5.  If you are a parent, grow up.  Being a parent means your child’s welfare and best interest comes first.  Period.  You may not  use drugs, quit your job precipitously, fail to bring home groceries, stay out late without making adequate provisions for your child, choose to buy porn instead of children’s books, expect the school to take care of your child’s fever or sprained ankle.   You may not allow your child to take care of you.  You will be a parent every day. 

6.  Set an atmosphere of acceptance and tolerance in your household.  How do you expect your child to interact with the rest of the world?  Do you want them to consider other people as inferior?  Do you want your child to judge them based on their race or gender or sexual orientation?  Do you want your child to be able to peacefully co-exist with their classmates and co-workers?  Then they have to learn that at home.  Stop with the racial slurs and stereotyping and blonde jokes.  Invite people of all backgrounds into your life so that your children see them up close and know them as individual human beings.  Take your child out of your neighborhood and out of your comfort zone. 

7.  Get medical care for your child.  Don’t let your own discomfort with needles or dental work prevent you from following public health guidelines.  Don’t make your child a victim of the latest fad, such as not getting immunizations because you fear autism.  Let your child see you having discussions with the health care provider about care.  Help your child to know what things are emergencies and what things can be handled at home with a kiss and a Band-aid.  Be an example by getting proper care for yourself.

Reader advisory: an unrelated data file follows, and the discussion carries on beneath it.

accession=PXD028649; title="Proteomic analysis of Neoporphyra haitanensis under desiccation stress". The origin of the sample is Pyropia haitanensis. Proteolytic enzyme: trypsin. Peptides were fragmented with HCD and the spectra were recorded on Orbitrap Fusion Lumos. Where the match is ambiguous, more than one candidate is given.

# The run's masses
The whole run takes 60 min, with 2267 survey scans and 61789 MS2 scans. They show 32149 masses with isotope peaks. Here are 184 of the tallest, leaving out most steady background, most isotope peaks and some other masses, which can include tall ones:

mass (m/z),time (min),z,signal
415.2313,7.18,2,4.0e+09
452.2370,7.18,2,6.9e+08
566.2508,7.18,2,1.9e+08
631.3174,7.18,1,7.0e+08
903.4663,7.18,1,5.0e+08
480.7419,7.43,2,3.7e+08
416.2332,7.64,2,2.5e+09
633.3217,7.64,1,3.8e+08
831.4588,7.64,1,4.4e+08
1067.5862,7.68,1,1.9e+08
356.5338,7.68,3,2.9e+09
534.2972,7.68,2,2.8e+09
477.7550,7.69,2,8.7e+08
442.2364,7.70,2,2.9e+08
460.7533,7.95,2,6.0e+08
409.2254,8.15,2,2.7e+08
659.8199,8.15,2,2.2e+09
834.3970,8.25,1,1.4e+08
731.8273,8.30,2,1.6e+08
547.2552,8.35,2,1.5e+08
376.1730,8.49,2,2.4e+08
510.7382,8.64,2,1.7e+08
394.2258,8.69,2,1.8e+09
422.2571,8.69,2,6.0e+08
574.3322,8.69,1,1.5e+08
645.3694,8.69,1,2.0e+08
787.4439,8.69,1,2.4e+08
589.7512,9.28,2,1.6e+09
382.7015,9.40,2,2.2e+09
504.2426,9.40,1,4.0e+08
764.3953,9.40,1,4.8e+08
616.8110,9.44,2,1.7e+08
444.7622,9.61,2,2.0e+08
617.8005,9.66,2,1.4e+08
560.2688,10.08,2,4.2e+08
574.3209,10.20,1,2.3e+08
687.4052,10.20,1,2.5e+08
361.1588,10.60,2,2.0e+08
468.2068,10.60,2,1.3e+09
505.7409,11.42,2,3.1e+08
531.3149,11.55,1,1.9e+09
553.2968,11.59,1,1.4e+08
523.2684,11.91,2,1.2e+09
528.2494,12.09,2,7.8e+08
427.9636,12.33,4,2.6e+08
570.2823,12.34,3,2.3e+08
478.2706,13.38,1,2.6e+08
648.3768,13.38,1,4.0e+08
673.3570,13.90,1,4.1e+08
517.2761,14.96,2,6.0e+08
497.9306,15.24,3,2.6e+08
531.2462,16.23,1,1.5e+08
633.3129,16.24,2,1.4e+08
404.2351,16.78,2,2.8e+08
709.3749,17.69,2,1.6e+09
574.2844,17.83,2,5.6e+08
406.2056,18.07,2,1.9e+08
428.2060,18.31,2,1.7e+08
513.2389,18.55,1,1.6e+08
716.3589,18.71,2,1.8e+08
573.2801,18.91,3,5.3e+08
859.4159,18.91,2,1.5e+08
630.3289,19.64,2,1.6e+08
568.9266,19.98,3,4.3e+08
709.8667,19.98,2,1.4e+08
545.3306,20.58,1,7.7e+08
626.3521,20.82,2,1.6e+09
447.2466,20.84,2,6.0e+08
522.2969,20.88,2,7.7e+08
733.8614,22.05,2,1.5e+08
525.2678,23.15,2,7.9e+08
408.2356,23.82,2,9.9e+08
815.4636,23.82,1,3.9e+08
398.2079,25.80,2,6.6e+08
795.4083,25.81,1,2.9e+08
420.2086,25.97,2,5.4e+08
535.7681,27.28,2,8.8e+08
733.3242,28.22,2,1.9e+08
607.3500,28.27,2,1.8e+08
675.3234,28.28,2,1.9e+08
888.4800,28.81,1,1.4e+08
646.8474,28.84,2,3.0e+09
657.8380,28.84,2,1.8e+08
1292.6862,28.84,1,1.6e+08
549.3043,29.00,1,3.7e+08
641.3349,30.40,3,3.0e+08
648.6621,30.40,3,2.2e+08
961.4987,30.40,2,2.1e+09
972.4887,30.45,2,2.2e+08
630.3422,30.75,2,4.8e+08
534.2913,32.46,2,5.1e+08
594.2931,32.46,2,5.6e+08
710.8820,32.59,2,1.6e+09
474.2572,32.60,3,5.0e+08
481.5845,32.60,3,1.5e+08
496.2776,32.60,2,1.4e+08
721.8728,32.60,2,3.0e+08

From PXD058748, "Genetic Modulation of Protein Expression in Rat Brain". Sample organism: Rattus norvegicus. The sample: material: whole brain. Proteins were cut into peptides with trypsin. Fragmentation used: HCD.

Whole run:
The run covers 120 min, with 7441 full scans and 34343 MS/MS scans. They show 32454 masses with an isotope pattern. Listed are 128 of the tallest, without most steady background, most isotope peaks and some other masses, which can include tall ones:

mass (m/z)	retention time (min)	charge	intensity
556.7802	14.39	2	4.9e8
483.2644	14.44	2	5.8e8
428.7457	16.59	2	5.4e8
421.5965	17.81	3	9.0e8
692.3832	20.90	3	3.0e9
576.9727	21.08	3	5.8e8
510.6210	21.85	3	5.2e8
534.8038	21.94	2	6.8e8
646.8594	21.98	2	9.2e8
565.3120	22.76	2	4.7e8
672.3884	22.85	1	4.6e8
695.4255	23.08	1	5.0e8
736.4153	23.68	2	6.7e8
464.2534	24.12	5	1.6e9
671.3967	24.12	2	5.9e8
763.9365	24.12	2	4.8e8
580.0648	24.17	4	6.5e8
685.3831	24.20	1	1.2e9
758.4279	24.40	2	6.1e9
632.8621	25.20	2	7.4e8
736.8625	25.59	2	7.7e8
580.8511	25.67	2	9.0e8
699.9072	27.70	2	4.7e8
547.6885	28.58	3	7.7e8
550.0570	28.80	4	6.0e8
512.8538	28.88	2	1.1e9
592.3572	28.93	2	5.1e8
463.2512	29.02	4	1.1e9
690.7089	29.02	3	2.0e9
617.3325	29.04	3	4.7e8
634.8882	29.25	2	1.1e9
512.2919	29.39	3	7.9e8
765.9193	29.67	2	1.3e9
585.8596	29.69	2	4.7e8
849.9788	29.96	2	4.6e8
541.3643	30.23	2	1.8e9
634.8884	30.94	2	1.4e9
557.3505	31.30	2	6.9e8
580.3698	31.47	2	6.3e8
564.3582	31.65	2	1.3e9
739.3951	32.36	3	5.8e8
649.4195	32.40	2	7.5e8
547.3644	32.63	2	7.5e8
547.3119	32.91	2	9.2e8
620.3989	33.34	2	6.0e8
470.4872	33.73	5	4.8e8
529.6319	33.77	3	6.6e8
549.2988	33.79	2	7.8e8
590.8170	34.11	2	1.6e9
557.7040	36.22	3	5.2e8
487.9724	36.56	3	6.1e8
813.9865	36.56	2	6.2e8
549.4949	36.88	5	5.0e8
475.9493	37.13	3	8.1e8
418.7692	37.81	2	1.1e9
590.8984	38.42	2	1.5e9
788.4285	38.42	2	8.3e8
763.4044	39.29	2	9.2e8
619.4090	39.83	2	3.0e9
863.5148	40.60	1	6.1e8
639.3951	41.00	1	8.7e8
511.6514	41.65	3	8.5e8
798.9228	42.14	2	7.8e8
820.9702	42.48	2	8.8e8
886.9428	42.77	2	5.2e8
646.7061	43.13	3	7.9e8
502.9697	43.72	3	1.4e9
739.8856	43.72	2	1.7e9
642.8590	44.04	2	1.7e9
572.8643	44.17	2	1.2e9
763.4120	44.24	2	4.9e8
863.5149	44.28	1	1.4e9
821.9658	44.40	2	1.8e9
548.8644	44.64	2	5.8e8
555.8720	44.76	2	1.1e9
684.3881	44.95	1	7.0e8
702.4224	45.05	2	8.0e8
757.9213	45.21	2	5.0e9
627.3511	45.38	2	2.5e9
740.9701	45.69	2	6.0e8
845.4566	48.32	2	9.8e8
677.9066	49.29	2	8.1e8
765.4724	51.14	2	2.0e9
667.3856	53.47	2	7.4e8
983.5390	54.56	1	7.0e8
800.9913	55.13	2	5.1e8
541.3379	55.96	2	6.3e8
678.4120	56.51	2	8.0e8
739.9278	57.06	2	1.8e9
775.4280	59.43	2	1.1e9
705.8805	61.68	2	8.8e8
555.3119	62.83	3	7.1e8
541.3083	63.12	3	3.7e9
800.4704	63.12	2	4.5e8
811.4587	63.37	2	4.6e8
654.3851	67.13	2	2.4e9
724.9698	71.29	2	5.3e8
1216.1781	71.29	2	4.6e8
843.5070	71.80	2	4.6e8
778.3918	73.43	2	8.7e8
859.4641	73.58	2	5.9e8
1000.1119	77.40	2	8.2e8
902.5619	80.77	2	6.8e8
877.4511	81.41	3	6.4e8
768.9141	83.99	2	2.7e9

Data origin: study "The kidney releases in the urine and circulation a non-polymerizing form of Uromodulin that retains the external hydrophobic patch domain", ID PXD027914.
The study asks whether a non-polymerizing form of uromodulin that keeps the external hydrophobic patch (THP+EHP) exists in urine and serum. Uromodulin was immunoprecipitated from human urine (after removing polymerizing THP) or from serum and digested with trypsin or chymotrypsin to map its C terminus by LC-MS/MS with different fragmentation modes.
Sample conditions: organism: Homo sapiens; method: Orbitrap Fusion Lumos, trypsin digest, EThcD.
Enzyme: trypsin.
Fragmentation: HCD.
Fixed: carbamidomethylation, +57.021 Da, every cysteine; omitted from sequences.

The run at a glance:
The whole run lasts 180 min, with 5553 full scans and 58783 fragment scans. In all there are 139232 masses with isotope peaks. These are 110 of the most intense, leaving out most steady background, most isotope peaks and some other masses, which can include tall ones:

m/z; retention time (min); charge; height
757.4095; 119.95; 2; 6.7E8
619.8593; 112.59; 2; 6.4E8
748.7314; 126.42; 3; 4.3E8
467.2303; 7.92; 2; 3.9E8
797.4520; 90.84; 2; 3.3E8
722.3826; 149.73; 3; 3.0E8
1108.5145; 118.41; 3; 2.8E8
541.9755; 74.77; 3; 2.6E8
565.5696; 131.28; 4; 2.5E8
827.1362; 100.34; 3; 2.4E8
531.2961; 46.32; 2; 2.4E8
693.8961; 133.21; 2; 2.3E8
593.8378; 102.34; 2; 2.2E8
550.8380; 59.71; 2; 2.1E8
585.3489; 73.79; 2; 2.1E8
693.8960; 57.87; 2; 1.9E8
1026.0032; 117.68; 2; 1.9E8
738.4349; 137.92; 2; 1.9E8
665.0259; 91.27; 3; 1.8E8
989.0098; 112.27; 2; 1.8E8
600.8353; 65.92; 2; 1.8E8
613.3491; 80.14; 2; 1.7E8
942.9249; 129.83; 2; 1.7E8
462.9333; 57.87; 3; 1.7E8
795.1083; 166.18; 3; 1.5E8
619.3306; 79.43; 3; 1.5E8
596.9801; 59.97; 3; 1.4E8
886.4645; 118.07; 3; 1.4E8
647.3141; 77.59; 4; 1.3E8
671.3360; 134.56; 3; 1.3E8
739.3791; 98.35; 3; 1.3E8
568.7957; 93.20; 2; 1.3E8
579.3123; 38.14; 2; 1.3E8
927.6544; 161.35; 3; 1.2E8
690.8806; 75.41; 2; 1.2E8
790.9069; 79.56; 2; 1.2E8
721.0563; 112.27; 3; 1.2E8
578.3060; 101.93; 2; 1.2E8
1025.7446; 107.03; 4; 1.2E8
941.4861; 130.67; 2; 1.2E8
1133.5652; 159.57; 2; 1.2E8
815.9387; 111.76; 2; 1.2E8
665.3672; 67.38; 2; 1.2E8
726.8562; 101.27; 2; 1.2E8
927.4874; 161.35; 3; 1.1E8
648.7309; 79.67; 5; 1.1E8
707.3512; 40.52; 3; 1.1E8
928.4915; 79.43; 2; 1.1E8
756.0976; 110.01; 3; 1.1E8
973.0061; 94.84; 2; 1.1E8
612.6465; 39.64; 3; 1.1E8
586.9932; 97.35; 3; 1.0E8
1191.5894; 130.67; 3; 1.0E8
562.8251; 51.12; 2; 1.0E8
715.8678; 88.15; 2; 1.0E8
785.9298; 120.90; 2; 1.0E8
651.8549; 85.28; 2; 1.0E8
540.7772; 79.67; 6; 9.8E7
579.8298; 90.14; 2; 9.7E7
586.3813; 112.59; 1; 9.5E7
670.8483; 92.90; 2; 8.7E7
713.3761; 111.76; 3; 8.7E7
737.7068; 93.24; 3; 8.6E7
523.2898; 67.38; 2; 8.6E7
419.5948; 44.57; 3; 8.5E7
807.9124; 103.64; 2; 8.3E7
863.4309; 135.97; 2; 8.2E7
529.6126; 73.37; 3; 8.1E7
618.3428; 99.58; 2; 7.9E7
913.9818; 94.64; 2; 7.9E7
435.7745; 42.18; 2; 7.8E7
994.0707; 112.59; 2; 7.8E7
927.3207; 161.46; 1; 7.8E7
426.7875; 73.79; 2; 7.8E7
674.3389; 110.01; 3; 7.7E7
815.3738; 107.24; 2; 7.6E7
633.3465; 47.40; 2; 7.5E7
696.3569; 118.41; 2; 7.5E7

8.  Expose your child to new foods.  Cook and buy variety.  It is a handicap to go into society with limited likes and a reluctance to try new things. 

9.  Don’t stay in abusive relationships.  It has been proven again and again that witnessing abuse, even if you are not the target of it, produces lifelong changes in behavior, including  increasing the likelihood that your child will grow up to become either a victim or a perpetrator.   

10.  Let the youngest child capable of a task be the one to perform it.  This makes the younger children learn and grow and feel valuable.  It lets the older child know that you appreciate her greater knowledge and ability.

11.  Listen to your child.  They have important things to say.  They need to run their thoughts and experiences by you.  Your voice is not the only important one in the home.

12.  Listen to objective voices.  If family members or teachers are saying they notice traits that are a problem, don’t let your love for your child send you into denial.  Investigate.  Get professional evaluations.  Don’t deprive your child from being all he can just because you don’t want to face the truth.

13.  No–No 13!  This is enough for one day.  Take a break.  I don’t have to write like the house is on fire.  I’m going to live a long time.